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Crash: The Complete First Season


Crash: The Complete First Season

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While Paul Haggis’ 2005 Oscar-winner Crash was a pretty terrible film, with a few tweaks, it might have made for a terrific television pilot. The biggest problems with the movie—an over-reliance on lazy character stereotypes and unlikely coincidences used every time the movie needed dramatic juice—are practically de rigueur for television pilots, where writers have less time to establish a universe and must rely on shorthand to get certain points across, with the hope that in future weeks, they’ll get to deepen those characters.

Instead, the series just stretches all the worst things about Crash out to a full season of television. TV shows so rarely talk forthrightly about race that even a heavy-handed show that confronted it dead-on could be intriguing. Instead, Crash the series has mostly sent racial issues to the back burner. Sure, there are scenes in every episode where someone engages in a bit of racial stereotyping (seemingly for old time’s sake), but the series is mostly dominated by the sort of by-the-numbers plotting that seems to trap lots of networks trying to tread the ground HBO and FX have broken.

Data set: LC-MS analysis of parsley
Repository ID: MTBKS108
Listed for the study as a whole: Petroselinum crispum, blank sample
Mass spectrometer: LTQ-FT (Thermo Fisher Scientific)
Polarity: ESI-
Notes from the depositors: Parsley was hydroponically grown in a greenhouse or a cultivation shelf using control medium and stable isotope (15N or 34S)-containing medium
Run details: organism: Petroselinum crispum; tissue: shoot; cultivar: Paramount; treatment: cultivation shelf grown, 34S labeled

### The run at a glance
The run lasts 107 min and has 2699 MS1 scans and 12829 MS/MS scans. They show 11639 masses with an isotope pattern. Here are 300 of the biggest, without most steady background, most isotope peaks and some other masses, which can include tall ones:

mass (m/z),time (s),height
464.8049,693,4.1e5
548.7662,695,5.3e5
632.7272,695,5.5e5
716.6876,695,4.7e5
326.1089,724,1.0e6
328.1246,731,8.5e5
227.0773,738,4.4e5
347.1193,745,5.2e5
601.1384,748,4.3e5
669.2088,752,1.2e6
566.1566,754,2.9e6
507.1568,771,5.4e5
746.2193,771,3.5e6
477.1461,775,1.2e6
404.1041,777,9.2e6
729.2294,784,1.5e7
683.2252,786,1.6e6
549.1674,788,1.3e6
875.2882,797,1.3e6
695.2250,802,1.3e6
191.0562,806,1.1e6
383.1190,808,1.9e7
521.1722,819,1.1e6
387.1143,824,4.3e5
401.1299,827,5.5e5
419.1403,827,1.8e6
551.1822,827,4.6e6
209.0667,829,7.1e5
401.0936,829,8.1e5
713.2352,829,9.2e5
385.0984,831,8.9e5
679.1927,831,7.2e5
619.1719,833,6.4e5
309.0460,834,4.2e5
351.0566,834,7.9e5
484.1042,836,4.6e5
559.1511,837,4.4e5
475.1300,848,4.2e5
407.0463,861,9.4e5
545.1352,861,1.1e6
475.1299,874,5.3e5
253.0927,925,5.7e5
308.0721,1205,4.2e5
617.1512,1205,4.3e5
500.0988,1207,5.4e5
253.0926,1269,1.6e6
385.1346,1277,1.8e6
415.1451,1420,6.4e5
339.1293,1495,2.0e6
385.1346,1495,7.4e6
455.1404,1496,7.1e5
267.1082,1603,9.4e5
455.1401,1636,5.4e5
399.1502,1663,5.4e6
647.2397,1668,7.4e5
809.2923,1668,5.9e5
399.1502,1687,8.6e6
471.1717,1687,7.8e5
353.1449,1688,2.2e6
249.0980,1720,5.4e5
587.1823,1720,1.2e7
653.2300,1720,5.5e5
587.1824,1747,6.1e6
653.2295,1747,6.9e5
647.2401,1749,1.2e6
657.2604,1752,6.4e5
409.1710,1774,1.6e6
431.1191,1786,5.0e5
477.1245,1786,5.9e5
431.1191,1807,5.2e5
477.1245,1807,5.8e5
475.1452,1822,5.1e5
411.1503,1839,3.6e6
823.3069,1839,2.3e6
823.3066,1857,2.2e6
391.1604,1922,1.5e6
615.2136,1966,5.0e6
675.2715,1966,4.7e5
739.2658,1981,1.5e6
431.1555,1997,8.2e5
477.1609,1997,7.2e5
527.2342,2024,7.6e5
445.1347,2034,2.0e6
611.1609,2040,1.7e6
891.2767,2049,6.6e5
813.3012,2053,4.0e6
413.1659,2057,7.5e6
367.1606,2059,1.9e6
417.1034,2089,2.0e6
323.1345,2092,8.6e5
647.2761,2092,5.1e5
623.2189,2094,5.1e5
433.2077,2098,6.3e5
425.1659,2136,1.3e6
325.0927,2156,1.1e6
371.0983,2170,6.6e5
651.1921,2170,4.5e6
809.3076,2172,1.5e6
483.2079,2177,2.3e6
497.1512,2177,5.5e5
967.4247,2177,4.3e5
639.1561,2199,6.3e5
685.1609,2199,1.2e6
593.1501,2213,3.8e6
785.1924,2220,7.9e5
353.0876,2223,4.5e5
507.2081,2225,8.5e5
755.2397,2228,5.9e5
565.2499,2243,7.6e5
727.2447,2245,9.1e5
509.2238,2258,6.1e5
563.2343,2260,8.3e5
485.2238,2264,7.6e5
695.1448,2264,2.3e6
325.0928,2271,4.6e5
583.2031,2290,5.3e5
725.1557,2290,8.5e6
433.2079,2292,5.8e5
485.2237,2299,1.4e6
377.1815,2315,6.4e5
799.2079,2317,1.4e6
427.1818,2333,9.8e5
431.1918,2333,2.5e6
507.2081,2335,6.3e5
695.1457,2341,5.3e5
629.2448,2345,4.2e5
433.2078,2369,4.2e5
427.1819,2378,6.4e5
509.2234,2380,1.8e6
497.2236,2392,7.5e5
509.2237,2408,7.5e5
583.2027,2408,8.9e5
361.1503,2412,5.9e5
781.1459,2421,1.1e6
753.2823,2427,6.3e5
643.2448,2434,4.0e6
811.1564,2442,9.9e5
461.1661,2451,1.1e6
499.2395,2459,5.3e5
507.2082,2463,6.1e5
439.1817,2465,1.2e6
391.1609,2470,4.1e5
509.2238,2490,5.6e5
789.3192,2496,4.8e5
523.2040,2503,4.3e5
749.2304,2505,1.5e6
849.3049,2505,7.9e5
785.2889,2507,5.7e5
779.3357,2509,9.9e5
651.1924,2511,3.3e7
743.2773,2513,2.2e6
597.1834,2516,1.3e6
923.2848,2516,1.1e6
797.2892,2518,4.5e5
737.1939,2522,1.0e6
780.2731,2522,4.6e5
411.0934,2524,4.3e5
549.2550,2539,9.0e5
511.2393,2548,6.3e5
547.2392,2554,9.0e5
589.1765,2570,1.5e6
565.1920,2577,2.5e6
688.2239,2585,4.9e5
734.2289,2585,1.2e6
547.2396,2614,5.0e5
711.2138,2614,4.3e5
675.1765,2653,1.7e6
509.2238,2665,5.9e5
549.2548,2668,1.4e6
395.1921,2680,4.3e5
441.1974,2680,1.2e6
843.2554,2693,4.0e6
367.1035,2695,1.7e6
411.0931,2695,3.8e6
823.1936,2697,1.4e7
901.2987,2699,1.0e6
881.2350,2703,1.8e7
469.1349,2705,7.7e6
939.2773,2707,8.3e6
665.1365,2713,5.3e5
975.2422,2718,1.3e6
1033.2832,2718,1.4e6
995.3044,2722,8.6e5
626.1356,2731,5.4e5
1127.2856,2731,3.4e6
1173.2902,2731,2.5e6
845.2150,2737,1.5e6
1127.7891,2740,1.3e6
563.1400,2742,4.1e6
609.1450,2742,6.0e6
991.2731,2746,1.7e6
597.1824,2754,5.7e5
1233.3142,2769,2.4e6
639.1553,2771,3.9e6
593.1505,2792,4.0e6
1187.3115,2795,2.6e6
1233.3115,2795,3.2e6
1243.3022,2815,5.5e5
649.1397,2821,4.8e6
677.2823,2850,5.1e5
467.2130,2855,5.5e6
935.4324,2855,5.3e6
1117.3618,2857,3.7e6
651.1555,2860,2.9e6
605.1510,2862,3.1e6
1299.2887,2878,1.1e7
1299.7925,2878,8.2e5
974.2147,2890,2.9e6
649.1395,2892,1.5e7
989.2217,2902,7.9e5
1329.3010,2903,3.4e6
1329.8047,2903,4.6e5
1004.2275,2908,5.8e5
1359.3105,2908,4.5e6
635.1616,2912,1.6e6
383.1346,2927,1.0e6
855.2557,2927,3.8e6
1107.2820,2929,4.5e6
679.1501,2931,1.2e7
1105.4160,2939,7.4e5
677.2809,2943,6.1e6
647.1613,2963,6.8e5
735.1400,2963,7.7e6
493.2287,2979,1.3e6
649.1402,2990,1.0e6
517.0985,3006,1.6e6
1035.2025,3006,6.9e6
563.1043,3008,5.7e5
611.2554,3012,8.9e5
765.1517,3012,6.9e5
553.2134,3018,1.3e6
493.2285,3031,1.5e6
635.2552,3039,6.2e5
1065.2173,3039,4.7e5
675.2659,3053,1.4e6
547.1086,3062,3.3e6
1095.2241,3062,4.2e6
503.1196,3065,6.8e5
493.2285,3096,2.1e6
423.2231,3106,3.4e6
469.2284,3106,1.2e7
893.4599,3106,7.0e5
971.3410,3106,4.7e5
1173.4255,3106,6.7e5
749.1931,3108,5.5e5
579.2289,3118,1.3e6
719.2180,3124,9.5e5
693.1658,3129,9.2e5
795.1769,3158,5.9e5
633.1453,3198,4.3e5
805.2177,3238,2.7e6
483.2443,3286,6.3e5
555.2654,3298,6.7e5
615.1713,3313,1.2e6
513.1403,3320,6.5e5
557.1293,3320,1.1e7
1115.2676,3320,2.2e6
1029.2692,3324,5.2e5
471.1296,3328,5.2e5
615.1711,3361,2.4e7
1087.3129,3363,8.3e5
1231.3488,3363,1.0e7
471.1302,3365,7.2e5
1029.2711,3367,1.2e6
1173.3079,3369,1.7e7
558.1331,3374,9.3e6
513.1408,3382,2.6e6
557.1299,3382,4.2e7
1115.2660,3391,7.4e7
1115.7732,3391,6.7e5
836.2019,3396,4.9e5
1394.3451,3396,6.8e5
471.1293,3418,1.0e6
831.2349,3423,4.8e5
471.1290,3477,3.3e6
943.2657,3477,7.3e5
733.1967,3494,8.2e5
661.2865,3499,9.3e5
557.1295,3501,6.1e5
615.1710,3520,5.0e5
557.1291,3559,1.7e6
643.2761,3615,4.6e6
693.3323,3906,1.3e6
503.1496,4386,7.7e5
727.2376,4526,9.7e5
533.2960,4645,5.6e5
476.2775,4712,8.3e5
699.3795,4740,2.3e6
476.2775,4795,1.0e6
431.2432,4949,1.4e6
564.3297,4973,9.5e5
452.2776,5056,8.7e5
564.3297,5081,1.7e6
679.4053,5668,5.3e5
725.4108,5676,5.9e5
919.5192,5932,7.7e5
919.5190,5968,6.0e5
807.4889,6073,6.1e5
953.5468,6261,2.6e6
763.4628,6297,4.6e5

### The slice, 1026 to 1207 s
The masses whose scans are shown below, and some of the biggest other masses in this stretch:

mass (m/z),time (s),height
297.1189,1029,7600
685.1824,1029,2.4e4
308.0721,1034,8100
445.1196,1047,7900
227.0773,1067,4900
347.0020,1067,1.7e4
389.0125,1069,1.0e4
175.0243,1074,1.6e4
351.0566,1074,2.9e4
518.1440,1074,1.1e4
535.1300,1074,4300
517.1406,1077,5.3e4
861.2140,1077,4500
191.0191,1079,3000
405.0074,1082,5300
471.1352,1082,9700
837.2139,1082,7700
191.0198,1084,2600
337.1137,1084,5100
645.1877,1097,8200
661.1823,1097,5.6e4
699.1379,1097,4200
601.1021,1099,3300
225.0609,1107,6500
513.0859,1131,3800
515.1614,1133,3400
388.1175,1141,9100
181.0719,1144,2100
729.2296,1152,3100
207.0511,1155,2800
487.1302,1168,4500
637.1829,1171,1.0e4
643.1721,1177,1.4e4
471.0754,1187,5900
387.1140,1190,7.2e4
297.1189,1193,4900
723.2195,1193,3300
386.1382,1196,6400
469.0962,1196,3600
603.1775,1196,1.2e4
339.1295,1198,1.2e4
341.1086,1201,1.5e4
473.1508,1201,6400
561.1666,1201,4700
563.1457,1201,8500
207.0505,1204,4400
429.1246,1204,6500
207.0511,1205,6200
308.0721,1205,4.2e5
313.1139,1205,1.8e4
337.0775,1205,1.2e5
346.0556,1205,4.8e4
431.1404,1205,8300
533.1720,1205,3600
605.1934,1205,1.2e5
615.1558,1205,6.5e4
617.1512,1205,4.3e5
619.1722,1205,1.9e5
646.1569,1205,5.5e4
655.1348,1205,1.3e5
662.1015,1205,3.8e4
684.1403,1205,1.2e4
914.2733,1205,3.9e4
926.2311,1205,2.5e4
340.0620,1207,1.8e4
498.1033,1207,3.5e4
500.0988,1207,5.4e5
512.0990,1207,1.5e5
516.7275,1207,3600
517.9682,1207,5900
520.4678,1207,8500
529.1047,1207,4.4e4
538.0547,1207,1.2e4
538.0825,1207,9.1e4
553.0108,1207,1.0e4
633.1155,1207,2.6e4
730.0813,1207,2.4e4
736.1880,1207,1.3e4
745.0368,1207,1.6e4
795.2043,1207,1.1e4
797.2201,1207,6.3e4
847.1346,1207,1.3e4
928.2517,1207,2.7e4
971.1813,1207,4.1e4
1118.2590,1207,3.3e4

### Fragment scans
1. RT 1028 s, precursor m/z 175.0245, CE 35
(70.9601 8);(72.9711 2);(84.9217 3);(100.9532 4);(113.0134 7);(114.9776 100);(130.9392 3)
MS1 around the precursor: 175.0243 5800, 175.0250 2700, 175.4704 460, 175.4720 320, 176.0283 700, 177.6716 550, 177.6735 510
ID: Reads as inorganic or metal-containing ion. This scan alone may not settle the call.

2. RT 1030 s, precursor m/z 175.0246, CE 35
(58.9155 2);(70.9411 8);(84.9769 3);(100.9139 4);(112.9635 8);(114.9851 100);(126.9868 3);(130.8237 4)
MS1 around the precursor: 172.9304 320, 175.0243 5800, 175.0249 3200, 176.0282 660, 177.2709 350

Crash has also carried over the film’s very loose structure, but again, stretched it out so far that it damages the series. In an attempt to include every major racial group in Los Angeles (including gypsies!), the series sets up a large number of unconnected storylines that intersect haphazardly and seemingly at random. There’s Dennis Hopper as a bombed-out record producer, a couple of white yuppies realizing the dream has died, a bunch of ethically challenged cops, and even an illegal immigrant from Guatemala, but all these characters pretty much spend the entire run of the first season in their own worlds. Unlike in the film, when they do come together, the series doesn’t even try to use the connections to bring meaning to the characters. Instead, it opts for a vaguely mystical sense that everything is connected.

If anything salvages this series, it’s Hopper’s bugnuts performance. He’s clearly reached the point where he just doesn’t care, and he turns a storyline that should be a snooze into something bizarrely funny, though it isn’t clear that the creators intended it that way. It’s no surprise, then, that the series’ one genuinely enjoyable episode, its seventh, is pretty much The Dennis Hopper Show, as he drives into the desert in search of a shaman and ends up angrily berating a scorpion and hurling invective at his driver. Hopper can’t salvage the series entirely, but he’s good enough to make it approach camp, which is more than anyone else manages.

Key features: A behind-the-scenes documentary, an alternate ending to the finale, and a season-two “preview” consisting of exactly one shot.